But there are three major developments on the horizon that will force a change in cable’s wireless strategy. The first change depends on what happens with the T-Mobile-Sprint deal. If it goes through, as I still believe it will, decent terms will have to be extended to Altice, including 5G. This will be part of any concessions offered. So, Altice will be able to offer a price-competitive wireless service, bolstered by its growing network of Wi-Fi hotspots. Altice’s infrastructure will prove to be an even more critical asset to New T-Mobile, as they race to build out 5G services leveraging both the 600 MHz spectrum and Sprint’s 2.5 GHz network. New T-Mobile will be a major player in 5G, and has promised it would offer residential broadband service to 50% of homes at prices below today’s typical broadband.

Second, the 5G rollout that will occur steadily over the next couple of years will alter the equation for cable. It is not clear whether the Verizon MVNO contract with Comcast and Charter includes 5G. If, as we believe, it does not, their mobile offerings would start to be at a disadvantage, especially once a compelling array of 5G phones (such as a 2020 iPhone) becomes available and as 5G coverage hits some critical mass.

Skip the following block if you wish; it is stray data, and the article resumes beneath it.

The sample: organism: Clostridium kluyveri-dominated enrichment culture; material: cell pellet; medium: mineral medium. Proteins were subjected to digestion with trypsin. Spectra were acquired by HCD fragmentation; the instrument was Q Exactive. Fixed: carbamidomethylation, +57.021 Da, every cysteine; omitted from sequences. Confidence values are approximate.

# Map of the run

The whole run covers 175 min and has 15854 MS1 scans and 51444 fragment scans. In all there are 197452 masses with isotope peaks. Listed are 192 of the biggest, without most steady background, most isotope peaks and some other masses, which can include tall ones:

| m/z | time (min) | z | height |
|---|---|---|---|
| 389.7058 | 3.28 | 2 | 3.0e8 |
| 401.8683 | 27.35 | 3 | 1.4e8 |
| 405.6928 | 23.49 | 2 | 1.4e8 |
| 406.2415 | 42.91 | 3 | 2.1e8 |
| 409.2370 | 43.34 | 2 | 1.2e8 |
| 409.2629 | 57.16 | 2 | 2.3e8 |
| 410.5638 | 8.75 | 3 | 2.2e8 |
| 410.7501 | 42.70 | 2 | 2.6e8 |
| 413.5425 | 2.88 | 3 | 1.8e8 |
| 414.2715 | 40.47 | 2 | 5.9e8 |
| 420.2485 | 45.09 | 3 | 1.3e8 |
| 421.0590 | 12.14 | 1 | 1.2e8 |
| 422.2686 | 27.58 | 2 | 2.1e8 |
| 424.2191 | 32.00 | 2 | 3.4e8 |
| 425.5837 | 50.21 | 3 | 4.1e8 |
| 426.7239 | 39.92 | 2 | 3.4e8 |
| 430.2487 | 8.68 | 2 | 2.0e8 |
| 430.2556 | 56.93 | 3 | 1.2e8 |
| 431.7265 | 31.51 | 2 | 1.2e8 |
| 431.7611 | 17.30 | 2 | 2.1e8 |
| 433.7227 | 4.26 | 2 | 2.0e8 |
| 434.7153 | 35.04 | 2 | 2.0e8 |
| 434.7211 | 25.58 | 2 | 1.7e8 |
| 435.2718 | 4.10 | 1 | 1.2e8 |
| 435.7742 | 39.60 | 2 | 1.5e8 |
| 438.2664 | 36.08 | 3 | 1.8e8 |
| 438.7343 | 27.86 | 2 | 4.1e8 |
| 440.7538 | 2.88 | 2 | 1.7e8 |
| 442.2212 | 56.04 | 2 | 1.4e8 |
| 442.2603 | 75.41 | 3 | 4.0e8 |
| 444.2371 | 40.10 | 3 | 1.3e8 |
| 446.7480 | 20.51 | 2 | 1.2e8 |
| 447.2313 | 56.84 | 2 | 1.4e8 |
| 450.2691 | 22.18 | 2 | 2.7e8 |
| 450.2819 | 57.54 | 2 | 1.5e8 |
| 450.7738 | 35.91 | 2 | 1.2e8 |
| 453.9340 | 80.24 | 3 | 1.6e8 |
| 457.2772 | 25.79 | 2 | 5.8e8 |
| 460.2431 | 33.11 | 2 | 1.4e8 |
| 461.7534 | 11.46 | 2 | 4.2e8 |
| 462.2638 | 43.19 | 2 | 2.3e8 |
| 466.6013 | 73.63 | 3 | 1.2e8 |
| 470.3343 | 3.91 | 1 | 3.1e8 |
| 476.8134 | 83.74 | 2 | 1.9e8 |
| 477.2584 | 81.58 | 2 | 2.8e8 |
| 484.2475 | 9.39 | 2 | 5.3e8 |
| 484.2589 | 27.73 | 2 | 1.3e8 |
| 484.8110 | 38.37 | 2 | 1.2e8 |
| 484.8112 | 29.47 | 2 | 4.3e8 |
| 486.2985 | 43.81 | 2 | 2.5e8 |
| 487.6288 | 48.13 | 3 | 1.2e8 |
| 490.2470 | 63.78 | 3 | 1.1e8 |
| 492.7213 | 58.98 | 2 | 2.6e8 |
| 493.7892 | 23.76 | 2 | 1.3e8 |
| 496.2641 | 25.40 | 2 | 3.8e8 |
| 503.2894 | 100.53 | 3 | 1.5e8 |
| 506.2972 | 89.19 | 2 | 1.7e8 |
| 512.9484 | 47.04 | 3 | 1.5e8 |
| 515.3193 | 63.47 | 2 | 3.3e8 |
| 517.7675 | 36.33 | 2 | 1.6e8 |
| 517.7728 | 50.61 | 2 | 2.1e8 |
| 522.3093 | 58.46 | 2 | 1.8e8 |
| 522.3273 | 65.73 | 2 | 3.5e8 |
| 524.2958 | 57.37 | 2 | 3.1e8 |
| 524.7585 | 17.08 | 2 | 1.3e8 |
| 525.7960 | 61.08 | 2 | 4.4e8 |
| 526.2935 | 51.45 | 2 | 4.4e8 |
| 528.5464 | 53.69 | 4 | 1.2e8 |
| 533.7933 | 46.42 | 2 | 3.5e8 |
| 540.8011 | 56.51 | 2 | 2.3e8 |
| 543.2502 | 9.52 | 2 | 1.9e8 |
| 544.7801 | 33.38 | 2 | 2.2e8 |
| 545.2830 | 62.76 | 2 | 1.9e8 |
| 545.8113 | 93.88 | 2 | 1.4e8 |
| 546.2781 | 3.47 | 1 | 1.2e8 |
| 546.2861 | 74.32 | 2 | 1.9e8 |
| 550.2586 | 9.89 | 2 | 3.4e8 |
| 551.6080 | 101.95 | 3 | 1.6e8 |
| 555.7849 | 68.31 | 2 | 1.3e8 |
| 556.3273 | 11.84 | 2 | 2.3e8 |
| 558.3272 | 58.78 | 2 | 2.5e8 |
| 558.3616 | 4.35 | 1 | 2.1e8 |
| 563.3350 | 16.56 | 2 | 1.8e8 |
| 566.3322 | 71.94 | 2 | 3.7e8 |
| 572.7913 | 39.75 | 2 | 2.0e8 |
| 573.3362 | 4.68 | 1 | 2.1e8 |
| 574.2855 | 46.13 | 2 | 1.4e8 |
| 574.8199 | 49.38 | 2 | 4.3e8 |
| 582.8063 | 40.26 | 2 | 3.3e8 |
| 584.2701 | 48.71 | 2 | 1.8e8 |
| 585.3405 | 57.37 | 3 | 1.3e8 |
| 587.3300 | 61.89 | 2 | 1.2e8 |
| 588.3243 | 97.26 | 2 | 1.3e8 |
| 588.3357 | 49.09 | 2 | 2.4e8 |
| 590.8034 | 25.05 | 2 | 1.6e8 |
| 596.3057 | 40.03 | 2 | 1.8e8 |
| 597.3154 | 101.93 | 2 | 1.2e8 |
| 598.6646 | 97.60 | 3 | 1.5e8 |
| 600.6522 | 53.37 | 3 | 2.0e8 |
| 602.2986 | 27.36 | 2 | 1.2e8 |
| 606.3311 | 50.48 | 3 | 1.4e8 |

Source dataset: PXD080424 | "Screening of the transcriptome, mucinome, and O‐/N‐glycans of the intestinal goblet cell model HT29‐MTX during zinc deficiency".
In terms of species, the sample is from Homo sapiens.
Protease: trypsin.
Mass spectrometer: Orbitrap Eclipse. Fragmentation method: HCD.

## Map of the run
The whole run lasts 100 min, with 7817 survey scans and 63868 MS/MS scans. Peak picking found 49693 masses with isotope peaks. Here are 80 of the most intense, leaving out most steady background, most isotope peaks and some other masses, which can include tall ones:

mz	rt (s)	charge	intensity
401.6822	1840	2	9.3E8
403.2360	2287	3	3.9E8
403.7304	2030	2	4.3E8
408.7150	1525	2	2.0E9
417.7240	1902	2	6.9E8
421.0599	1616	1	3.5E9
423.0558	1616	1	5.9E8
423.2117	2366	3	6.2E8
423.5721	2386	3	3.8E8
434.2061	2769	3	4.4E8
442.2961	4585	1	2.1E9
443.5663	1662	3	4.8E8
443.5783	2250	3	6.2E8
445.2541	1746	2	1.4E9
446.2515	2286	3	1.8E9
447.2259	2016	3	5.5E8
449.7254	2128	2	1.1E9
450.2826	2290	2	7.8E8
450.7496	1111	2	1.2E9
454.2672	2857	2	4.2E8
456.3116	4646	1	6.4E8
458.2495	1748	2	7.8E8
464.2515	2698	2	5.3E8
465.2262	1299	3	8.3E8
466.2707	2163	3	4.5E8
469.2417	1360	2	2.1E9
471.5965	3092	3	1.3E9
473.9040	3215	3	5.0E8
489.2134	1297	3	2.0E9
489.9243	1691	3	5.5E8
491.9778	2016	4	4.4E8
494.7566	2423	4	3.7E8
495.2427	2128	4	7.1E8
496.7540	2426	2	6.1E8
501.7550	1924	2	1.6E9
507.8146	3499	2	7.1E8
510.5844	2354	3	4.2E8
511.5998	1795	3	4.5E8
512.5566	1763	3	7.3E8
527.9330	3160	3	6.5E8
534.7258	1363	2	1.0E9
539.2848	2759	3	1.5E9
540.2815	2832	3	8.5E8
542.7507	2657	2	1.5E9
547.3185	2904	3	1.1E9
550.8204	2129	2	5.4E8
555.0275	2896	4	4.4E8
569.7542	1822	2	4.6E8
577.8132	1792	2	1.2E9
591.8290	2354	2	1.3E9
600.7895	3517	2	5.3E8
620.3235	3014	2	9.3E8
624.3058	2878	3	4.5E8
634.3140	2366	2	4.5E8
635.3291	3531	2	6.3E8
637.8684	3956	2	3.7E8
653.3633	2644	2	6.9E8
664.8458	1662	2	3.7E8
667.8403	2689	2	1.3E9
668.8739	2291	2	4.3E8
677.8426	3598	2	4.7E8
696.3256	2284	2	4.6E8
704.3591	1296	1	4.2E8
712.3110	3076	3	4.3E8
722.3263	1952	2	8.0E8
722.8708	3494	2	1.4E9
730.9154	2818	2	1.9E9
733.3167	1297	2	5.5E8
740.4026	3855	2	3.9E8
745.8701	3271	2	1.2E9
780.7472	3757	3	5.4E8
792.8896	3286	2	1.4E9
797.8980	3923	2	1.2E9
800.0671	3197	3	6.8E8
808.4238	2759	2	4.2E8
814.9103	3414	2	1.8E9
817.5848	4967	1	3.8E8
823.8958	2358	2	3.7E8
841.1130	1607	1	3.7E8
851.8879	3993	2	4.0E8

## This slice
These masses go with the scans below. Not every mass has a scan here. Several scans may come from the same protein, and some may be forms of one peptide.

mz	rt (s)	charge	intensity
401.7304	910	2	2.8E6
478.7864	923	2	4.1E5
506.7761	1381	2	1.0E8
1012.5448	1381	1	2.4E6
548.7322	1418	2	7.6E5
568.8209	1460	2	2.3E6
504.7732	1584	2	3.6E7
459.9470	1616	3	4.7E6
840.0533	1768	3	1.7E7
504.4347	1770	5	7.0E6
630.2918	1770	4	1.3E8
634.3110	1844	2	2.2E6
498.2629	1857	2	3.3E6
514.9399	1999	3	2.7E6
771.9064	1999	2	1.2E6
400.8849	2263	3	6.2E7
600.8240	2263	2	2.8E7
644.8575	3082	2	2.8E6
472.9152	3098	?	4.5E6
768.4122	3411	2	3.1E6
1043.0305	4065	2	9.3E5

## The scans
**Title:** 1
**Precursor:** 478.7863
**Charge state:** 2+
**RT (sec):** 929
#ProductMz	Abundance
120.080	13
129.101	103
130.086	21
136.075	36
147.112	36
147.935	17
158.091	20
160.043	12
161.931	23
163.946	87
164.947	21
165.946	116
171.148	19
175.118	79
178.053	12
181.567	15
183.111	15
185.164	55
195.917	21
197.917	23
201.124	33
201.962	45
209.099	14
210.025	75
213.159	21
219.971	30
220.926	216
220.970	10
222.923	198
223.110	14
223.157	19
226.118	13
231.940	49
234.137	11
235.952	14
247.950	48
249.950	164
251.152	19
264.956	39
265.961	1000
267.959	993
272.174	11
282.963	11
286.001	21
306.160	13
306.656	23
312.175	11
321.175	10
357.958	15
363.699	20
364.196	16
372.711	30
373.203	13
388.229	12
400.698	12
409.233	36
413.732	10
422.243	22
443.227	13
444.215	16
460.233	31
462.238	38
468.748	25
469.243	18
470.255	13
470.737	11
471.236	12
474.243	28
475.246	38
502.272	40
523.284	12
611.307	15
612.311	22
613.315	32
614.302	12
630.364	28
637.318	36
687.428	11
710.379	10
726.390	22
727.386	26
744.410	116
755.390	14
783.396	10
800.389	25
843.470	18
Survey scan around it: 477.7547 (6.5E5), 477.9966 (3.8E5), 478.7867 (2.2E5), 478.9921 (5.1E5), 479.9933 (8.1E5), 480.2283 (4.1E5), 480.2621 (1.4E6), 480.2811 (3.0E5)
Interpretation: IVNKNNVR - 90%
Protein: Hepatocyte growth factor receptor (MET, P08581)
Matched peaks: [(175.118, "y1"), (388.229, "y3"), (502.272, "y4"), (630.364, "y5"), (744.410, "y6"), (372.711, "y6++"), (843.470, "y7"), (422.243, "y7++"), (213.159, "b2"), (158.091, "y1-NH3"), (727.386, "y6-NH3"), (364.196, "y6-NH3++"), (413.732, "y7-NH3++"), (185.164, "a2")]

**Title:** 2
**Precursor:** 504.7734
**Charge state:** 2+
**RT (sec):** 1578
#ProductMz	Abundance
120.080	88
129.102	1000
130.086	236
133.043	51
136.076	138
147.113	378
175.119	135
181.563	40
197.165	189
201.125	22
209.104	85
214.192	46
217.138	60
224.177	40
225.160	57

The third potential game-changer is fixed wireless. As Verizon rolls out fixed wireless to more cities beginning later this year, it will start competing more directly with cable companies in the broadband business. This dynamic does not auger well for the MVNO relationship, considering especially the fact that a major motivation for cable’s wireless initiative is to boost retention of its broadband customers. It gets sticky for New T-Mobile over time, as well. Yes, they must extend fair MVNO terms to Altice for the foreseeable future, yet their planed home broadband might be competing directly with Altice in a handful of markets.